|Mt Hood and Mollala River|
Anne and I have spent quite a bit of time in the last four months preparing our next travel guide. It is a revision and expansion of our third guide, Hidden Gems II: Scotland and Wales. The new edition, Golf in Scotland II: Hidden Gems of Scotland and Wales, has descriptions of more golf courses in both Scotland and Wales, more than double the number of B&Bs and small guest houses, numerous more recommendations for pubs, restaurants, and tearooms, and plenty of suggestions for non-golfing days. Now that the book is done and out on Amazon.com and AmazonUK in print-on-demand as well as Kindle, my reflectiions on all this work, most of it in black and white, has inspired the two parts of this blog entry: an introduction to the new book and random black and white photos.
|Windows to the Soul|
|Old Farm, Yoder, OR|
|Isle of Skye Road, Scotland|
To introduce Golf in Scotland II; Hidden Gems of Scotland and Wales I present the story we use in the opening of "Chapter I: Getting Started":
The day was not going to be the weather we really wanted when playing a world class course like Royal Porthcawl in southern Wales--it was fiercely windy, spitting rain in squalls, and completely overcast. We also knew by the friendly greeting we got in the golf shop from pro Peter Evans that it was going to be a great day of golf despite the weather. We weren’t disappointed.
Rain gear, including jacket, pants, gloves, hat, and bag cover on from the start, we headed to the first tee. I like it better when we can start fully prepared rather than having to interrupt play to don our gear; it’s always easier to shed rain suits than to put them on during the round. The first hole, the one seen in the Wales tourism commercial with duffers and Wee Welshman Ian Woosnam teeing off in glorious conditions, is a fair starting hole. A demanding drive, but not too demanding, followed by a tricky second onto an elevated green with interesting slopes. The wind, howling at a steady thirty miles an hour straight into us (measured with a portable anemometer), added character to the shotmaking. Bogeys were good on this championship start, but the score really isn’t that important. Anne and I are retired after more than thirty years of teaching, we’re in Wales, the land of at least my paternal ancestors (although there’s English on that side as well), and we’re playing golf on one of the world’s great golf courses. Bogey, double-bogey, or even birdie doesn’t much matter. The rest of the round was a little better than the start. The wind stiffened a little, but the rain lightened and stopped while we were still on the front. One curiosity was we kept coming into greens with the flags pulled out. The first couple downed flags we ran into we cursed the inconsiderates in front of us. Then as we continued to find flags down and realized it was the wind blowing them out, we apologized under our breaths.
As we came off the tough 410-yard 18th with dips and hills and lush rough, we talked to the visitor who had played in front of us. He was leaning against the building catching his breath. As we approached him, he smiled and said, “The course won.” But he was smiling! We told Peter about the four flags we found down on the greens. He responded, “Oh, an average day at Royal Porthcawl. Only a four flag day; we often see six or eight flags out in a round.” And he was smiling!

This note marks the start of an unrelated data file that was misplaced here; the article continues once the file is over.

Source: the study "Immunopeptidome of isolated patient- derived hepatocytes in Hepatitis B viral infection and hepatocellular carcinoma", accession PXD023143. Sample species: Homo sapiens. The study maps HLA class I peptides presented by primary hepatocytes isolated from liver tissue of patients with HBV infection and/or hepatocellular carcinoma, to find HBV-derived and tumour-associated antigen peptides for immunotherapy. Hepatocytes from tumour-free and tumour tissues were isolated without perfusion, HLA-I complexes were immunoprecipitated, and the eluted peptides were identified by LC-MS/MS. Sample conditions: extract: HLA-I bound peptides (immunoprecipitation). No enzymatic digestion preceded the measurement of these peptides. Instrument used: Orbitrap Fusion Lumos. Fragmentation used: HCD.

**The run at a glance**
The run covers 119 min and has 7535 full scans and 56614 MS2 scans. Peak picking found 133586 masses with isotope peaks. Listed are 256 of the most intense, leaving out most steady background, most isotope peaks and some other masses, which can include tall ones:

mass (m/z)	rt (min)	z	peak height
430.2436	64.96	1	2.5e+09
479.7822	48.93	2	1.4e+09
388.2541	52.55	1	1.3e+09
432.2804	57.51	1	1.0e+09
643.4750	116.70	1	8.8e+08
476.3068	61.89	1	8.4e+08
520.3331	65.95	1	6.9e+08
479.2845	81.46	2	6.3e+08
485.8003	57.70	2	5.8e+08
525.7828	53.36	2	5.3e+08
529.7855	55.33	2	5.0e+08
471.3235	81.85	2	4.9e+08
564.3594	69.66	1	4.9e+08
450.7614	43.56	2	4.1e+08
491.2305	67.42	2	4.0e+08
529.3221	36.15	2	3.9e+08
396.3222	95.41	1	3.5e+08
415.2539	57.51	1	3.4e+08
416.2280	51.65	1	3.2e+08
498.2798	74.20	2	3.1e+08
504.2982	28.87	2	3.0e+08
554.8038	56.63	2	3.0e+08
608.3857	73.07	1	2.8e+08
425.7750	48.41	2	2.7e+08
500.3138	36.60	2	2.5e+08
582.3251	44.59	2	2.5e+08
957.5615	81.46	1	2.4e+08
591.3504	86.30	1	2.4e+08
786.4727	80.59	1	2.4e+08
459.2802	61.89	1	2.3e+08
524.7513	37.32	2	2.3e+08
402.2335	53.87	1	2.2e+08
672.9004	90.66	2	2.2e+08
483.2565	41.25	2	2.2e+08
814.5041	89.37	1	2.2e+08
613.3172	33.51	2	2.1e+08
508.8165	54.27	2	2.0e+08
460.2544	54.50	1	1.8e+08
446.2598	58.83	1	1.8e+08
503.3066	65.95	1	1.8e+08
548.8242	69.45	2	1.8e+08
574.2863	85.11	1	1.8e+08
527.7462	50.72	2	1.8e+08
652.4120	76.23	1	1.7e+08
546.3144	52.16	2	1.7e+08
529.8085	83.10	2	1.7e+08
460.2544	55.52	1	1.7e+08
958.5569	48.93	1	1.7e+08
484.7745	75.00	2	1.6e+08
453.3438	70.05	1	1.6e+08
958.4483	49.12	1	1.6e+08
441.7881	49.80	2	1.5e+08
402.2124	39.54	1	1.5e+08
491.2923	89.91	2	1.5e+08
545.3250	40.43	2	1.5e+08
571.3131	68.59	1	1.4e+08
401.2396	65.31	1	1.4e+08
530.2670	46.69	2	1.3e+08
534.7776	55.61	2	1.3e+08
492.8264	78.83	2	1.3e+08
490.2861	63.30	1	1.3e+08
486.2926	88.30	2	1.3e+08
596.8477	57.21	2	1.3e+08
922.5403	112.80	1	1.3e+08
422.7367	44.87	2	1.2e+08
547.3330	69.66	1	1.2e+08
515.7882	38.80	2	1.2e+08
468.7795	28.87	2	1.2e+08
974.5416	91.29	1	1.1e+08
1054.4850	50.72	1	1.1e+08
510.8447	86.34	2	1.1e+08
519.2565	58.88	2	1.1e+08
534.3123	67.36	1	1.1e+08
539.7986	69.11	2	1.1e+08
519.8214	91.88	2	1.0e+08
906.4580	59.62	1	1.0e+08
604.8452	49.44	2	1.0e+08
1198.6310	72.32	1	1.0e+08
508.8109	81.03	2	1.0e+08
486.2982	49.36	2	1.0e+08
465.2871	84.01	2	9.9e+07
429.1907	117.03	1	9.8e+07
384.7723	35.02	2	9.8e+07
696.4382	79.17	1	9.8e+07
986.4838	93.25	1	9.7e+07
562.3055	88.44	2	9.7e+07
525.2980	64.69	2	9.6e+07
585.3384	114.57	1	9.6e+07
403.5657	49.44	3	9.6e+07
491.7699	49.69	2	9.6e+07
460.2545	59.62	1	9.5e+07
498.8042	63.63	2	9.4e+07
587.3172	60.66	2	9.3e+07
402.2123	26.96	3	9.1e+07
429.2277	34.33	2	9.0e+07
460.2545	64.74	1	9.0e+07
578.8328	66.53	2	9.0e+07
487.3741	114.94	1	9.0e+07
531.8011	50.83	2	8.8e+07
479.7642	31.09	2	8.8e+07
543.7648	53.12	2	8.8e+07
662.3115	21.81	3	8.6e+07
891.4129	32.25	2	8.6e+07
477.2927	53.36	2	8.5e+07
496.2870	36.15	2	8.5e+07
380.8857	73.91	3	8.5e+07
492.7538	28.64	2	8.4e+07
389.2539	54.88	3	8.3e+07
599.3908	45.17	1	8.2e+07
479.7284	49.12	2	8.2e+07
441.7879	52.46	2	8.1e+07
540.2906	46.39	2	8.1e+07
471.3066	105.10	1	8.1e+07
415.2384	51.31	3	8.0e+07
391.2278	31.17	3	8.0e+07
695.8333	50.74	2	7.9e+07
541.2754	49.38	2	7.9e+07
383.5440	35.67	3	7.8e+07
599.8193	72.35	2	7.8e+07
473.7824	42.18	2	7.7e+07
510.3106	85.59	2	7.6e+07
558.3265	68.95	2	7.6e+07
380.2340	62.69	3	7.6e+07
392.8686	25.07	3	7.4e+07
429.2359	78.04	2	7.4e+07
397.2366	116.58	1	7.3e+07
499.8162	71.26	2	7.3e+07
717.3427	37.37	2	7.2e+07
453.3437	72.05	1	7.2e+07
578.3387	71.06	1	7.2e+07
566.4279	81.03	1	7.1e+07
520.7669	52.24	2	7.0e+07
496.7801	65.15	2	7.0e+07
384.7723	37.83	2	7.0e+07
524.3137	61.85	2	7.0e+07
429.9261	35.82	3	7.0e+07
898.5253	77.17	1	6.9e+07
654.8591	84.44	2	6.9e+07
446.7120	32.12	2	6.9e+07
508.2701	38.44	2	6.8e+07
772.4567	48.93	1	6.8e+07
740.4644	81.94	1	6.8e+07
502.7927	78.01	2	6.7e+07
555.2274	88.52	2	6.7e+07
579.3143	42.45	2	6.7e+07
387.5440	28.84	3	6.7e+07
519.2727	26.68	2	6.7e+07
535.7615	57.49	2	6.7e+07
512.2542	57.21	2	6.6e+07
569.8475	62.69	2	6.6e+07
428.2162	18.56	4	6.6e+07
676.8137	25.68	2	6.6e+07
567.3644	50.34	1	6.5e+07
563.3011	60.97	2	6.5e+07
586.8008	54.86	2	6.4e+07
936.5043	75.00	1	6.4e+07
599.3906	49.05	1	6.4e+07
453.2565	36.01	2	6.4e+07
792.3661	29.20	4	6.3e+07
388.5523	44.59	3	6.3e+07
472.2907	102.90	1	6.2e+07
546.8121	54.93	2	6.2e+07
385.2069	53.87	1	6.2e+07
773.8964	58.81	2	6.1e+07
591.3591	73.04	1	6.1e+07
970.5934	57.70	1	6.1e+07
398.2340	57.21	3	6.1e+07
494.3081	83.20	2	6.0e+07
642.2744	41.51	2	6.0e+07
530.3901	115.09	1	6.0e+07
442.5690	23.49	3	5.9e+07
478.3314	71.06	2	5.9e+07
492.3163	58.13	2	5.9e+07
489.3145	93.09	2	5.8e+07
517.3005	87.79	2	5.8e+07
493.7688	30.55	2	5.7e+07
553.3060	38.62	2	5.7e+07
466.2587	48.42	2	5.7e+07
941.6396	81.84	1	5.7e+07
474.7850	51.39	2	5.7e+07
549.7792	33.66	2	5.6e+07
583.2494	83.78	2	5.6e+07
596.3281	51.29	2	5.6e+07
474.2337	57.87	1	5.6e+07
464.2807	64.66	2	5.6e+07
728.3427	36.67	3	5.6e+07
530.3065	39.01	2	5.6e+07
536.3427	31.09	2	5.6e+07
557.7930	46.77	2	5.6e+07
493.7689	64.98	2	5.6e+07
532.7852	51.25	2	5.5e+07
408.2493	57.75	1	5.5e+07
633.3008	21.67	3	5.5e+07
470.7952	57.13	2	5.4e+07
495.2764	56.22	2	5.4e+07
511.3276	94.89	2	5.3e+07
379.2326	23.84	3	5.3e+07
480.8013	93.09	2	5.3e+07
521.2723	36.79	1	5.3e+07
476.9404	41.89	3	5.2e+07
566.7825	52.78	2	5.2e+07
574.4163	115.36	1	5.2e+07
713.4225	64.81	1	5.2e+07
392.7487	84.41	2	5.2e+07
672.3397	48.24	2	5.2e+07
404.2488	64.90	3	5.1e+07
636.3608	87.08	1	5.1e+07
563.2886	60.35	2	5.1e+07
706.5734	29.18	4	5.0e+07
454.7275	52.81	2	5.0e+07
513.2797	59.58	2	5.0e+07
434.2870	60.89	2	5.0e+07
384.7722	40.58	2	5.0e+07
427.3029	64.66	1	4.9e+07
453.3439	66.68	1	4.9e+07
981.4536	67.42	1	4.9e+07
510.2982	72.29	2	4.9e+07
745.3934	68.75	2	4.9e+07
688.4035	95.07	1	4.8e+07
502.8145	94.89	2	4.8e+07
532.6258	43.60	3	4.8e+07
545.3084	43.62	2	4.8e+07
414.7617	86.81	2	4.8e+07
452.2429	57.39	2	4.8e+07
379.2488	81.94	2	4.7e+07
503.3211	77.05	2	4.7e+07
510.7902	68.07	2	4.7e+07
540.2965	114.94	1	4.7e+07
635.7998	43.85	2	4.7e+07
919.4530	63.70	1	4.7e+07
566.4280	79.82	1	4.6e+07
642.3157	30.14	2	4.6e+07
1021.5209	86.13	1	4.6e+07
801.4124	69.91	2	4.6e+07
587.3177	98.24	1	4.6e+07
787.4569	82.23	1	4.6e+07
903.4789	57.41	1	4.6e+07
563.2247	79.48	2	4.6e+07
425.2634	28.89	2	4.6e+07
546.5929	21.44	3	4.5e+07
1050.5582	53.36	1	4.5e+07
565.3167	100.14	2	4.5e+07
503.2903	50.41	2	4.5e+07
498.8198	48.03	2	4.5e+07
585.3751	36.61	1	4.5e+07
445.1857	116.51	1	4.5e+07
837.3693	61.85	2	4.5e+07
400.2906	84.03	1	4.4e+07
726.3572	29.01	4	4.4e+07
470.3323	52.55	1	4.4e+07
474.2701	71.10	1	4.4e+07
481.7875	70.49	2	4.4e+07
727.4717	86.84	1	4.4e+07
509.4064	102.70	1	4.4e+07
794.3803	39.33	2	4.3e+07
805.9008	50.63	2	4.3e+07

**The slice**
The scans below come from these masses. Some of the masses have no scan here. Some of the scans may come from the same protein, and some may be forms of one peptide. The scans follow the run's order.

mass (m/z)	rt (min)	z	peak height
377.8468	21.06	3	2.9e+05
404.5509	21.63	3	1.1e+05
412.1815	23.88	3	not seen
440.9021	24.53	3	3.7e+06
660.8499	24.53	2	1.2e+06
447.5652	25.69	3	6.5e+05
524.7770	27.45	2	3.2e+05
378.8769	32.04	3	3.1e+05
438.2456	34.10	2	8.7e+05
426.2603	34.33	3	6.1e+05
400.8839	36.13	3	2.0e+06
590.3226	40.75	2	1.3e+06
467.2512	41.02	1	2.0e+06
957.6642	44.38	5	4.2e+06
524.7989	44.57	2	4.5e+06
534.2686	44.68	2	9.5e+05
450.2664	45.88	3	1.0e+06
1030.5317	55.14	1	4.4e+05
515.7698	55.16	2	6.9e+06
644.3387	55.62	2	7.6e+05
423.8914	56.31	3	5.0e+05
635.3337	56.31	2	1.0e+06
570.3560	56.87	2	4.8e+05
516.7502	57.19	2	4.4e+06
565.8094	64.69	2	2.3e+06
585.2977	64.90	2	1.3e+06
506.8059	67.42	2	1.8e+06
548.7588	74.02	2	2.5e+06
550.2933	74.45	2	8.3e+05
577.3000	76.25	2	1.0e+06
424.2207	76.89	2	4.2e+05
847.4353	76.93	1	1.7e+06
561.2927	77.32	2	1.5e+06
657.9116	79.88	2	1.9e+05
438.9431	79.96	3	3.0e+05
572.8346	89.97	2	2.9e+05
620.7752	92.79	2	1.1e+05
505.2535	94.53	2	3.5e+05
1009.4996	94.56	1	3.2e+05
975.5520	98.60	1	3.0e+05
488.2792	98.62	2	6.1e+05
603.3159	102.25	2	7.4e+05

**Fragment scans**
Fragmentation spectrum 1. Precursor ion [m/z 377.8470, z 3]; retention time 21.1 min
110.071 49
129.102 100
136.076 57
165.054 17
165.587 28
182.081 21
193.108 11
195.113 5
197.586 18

From the golf course it’s only a few miles back to the Prince of Wales Pub in Kenfig near the interesting Pyle and Kenfig GC we’d played a couple of days before. We’d heard about the pub from the golf pro at P&K who said, “It should be in your book”--a phrase we’d heard several times before referring to this pub, that restaurant, or yon attraction. After a drink in the 16th century (rebuilt in 1808) Prince of Wales Inn we knew he’d been right. This pub needed to be in the book. We enjoyed a pint, Guinness for Anne and local ale for me, heard about the ghosts, talked to a few locals who said “Good day for golf, isn’t it.” And they smiled! With a little adjusting of our itinerary, we planned a return trip to the pub for a meal, and then headed out for the hour drive to tonight’s B&B in Laugharne.
Laugharne has a ruined castle and a literary heritage. It’s the literary connection that gives the Boat House Bed and Breakfast its name--the Boathouse (around the corner from the castle along the water) was where poet Dylan Thomas did much of his writing. We arrived in time to take a quick peek at the castle before checking in at the B&B. We rang the bell and introduced ourselves to Angi, who looked at us a little strangely, but showed us to the Towy suite. When we asked about her husband George a look of recognition came over her face. Ann then introduced herself and her daughter Jenni who recently bought the B&B from Angi and George. They said Angi and George had left our reservation, but no details or contact information. After a good laugh we were told the dinner we had arranged would be in the dining room in about an hour.
Whenever we can we take advantage of B&Bs who do dinners--a nice change from always eating out. The dinner at Boat House was superb! A special smoked haddock appetizer started the meal for us and three other guests. The starter was followed by a main of chicken breast in special sauce served with potatoes and fresh veggies. Dinner ended with a scrumptious homemade pear pie. My Anne and I sat for an hour after dinner visiting with Jenni and Ann about the process of starting up a B&B.
Windy golf on a fantastic course. Pub ghosts and Guinness. New friends in a marvelous B&B. All in a day of touring in Wales.
|Eilean Musdile Lighthouse, Loch Linnhe, Scotland|
|Lights, Rothenburg, Germany|
|Tearoom Conversation, Kirriemuir, Scotland|
We are now preparing for out spring visit to Scotland, but I will try to get one more entry up before we leave in the middle of April. Welcome spring!
|George the Cat|